Christina Tynan-Wood writes about her decision to allow her pre-teen to have an account on Facebook, despite that site’s policy of only allowing those 13 and over to legally open an account. She isn’t alone – it’s an issue I’ve struggled with as well. Like Tynan-Wood, I felt that saying no to Facebook had a social impact for my twin daughters. And as I discuss in this article, allowing them on the social media website with strict rules and supervision meant I could help them make sense of it while they were young enough to still listen to their mom.  According to Consumer Reports, 7.5 million Facebook users are under 13.

One practical impact of the parental decision to allow our kids on Facebook is the massive amount of information these (and other) sites are able to collect about their activities online.

It’s the social networking sites, though, that give me the most pause. It might not seem like a big deal: She installs a silly app, plays a game, “LOLs” on photos, posts a picture, announces what she’s doing, creates a fake job, and “marries” her classroom crush. She’s having a blast.

But the apps aren’t really free. She often “pays” for them by allowing access to her — and sometimes her friends’ — profiles. Add this to the information that she and her friends willingly provide, even the fact that they’re friends, and collect it all into a dossier, and you’d have quite a portrait of my little girl and her crew. The companies that collect this data claim that they never connect this information to individuals, and Facebook prohibits app makers from transmitting data to outside companies — but large breaches have happened.

And what happens when my baby isn’t a baby anymore? Will “the machine” have created a detailed analysis by then of what sort of employee, insurance risk, or student she’ll be? Will it understand that she was playing around when she claimed to work at IHOP? Will it know that the girls didn’t understand what it meant when they called each other prostitutes? Will it strip these games of context, feed it to a database as fact, and sell it to credit companies, insurance agencies, employers, colleges, marketing firms, or the highest bidder? That sounds paranoid. But there have been so many mistakes, break-ins, breaches, and accidents in the world of data collection that the CEO of Sony recently announced publicly that he can’t guarantee the security of Sony’s video game network or any other Web system in the “bad new world” of cybercrime.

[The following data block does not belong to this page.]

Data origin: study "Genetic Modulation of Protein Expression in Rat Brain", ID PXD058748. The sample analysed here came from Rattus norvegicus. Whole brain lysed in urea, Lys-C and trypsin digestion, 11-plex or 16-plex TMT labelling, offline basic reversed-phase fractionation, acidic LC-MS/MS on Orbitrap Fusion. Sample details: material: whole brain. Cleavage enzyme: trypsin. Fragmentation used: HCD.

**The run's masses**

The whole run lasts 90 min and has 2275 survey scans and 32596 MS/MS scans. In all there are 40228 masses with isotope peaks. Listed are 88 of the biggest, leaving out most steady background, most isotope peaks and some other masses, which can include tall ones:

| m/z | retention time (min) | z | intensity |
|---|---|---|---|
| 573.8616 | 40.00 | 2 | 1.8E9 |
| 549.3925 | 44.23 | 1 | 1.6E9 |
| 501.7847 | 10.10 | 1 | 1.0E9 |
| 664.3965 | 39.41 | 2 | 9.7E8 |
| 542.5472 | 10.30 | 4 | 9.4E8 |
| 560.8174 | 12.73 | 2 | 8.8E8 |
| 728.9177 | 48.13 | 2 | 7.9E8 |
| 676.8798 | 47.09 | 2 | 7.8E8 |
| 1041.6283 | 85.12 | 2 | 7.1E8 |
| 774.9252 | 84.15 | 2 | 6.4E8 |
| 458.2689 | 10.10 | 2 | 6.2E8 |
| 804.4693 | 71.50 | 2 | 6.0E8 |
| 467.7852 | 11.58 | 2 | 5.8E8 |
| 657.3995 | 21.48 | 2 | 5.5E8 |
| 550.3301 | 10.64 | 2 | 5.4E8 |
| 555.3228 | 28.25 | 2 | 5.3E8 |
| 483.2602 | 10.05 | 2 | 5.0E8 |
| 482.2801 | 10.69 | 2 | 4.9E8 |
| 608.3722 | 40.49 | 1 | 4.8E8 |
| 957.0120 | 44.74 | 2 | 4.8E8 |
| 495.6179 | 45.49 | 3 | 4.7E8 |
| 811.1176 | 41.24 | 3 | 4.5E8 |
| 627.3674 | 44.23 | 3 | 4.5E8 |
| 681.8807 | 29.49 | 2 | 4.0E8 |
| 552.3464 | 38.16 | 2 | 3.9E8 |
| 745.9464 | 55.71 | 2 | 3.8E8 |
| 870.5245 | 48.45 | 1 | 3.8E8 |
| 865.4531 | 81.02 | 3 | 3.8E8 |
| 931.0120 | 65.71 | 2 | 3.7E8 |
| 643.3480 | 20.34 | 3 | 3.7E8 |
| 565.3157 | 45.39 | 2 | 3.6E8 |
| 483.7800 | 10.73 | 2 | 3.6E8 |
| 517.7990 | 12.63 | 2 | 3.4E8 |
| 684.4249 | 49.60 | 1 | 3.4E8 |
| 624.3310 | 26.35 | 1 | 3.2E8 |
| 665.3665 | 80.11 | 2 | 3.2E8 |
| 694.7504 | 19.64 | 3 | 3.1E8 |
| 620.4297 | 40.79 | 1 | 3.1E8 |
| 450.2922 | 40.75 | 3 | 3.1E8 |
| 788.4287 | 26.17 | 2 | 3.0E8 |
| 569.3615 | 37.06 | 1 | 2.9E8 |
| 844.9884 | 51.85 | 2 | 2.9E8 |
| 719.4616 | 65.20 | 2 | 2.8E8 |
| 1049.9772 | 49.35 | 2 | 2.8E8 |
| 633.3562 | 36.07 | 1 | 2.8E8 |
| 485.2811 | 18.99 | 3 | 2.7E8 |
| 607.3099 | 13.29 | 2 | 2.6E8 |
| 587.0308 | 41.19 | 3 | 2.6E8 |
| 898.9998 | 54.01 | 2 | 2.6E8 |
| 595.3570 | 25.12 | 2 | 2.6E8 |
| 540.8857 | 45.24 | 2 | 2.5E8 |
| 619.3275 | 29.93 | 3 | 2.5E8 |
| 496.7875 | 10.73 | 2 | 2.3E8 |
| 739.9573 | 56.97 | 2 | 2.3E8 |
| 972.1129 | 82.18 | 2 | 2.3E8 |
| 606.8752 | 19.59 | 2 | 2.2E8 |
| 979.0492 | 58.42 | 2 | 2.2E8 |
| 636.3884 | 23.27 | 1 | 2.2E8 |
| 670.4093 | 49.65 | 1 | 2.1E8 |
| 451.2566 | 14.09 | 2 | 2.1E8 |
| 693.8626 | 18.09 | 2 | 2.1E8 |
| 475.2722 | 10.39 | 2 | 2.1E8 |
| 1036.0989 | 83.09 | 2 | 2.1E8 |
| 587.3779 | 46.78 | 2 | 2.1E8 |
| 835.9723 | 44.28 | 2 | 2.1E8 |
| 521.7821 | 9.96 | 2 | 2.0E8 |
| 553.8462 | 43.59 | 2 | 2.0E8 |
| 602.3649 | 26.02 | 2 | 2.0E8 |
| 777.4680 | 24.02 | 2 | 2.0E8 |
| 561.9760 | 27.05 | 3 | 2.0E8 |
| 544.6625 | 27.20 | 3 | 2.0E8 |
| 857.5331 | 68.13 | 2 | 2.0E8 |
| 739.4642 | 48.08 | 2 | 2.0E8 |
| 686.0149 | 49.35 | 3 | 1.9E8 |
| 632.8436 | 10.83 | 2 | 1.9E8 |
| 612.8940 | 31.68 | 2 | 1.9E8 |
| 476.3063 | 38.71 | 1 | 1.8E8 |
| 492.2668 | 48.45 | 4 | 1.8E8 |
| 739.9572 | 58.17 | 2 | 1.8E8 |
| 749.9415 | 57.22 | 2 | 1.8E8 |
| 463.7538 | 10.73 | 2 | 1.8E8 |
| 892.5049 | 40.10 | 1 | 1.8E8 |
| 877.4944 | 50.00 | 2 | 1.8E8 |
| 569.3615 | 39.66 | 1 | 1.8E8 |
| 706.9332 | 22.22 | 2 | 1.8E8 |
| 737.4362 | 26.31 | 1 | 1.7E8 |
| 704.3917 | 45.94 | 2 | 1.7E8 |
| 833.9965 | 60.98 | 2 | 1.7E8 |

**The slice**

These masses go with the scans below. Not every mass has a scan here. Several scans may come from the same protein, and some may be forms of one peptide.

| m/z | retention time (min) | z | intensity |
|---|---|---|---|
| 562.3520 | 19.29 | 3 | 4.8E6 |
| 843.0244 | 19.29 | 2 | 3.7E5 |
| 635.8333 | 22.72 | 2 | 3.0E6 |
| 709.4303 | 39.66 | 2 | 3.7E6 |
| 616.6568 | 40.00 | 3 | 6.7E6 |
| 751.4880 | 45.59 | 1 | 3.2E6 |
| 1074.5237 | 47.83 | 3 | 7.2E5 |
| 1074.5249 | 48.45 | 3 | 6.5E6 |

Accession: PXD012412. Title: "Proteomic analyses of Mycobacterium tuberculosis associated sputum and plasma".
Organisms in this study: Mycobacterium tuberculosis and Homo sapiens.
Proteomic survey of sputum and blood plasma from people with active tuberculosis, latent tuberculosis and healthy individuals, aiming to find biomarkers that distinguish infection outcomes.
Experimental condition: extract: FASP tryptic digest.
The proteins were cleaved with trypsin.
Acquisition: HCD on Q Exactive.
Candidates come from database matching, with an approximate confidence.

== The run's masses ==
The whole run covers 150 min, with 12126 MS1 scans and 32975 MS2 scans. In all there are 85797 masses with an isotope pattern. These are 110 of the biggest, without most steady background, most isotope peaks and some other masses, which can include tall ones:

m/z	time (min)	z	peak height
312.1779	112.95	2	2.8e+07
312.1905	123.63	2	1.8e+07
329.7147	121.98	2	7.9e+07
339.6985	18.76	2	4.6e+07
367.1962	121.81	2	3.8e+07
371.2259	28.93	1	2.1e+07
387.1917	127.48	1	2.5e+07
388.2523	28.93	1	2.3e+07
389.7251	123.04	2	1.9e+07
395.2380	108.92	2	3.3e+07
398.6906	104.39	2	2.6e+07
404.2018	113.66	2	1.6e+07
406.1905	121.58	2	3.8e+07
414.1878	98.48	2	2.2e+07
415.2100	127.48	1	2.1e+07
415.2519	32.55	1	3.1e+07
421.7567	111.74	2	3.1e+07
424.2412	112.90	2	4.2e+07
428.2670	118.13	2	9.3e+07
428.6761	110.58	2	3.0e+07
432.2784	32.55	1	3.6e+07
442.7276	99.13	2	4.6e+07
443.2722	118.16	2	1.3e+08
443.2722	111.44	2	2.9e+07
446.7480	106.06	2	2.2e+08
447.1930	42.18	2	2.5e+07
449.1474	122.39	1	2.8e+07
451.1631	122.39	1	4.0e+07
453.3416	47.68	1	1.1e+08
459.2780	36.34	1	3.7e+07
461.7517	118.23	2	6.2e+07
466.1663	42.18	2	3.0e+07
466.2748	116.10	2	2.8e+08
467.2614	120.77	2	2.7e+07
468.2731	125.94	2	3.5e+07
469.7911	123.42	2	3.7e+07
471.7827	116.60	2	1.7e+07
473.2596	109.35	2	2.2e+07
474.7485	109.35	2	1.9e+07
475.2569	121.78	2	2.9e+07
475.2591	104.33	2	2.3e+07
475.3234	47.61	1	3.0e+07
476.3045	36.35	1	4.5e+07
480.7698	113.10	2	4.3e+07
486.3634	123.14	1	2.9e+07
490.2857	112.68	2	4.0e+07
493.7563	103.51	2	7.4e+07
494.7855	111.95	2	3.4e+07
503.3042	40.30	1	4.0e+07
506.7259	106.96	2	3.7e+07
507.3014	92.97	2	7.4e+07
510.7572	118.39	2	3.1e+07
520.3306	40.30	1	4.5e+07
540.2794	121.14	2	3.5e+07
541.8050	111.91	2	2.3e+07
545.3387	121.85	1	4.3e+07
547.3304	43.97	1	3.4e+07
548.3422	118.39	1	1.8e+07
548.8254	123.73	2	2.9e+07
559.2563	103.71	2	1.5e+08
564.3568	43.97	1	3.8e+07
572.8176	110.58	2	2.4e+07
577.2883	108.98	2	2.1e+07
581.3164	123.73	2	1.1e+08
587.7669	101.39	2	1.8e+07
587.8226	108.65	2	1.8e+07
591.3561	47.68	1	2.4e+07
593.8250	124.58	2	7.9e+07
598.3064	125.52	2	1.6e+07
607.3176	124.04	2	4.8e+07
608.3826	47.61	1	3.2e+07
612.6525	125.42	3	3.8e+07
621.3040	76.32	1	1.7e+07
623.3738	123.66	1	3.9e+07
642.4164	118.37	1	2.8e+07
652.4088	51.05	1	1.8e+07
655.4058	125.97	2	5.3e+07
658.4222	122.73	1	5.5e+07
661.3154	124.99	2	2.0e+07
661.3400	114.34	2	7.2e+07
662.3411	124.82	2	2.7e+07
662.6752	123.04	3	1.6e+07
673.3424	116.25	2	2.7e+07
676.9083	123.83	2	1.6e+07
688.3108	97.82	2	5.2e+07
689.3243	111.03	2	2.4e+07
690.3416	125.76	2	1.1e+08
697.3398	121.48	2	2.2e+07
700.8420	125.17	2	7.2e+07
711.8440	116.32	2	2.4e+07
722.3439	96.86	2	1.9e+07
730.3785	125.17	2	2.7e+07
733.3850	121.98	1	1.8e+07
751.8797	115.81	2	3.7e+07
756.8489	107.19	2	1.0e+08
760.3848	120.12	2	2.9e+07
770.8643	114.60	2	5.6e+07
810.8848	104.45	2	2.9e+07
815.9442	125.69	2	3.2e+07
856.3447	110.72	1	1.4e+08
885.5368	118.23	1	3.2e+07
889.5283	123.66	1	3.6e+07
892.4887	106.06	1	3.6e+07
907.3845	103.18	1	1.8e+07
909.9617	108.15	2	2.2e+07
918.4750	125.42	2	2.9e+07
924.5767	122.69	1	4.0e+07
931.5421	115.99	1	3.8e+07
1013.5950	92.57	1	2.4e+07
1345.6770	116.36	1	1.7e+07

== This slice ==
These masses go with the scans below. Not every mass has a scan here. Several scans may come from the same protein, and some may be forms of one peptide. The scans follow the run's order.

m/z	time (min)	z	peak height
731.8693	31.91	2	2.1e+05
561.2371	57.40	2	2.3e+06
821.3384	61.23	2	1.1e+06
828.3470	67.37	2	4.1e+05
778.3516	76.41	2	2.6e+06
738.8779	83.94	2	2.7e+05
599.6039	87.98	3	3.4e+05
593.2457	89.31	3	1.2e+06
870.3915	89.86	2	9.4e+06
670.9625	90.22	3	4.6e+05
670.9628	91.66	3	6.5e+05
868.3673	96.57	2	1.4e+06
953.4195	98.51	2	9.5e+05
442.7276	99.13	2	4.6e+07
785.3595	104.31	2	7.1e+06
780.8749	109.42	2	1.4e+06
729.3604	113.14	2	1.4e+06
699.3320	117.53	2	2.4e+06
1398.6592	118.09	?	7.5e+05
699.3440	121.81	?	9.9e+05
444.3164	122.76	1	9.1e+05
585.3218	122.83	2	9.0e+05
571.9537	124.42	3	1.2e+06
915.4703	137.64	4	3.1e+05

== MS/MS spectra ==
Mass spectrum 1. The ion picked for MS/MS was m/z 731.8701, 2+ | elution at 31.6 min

These are really important questions. We tend to be kind of laid-back about it because we can’t really see it happening on the surface, but the sheer amount of information collected about our kids is staggering. How will this affect them when they are 25? 40? The answer is we don’t really know. But clearly crossing our fingers and hoping for the best isn’t the best reaction.

The first response is awareness, among both parents and their kids. The second is education. How can we fine tune our security settings and firewalls? What kinds of information should never be given out online? How can we stay on top of the information about us and our children that is out there on the web? These are important questions to have with your kids from the time they are old enough to open their first Club Penguin or Moshi Monsters account. These are some of the questions I’ll be looking at in depth in future posts, and I welcome any comments or suggestions from readers.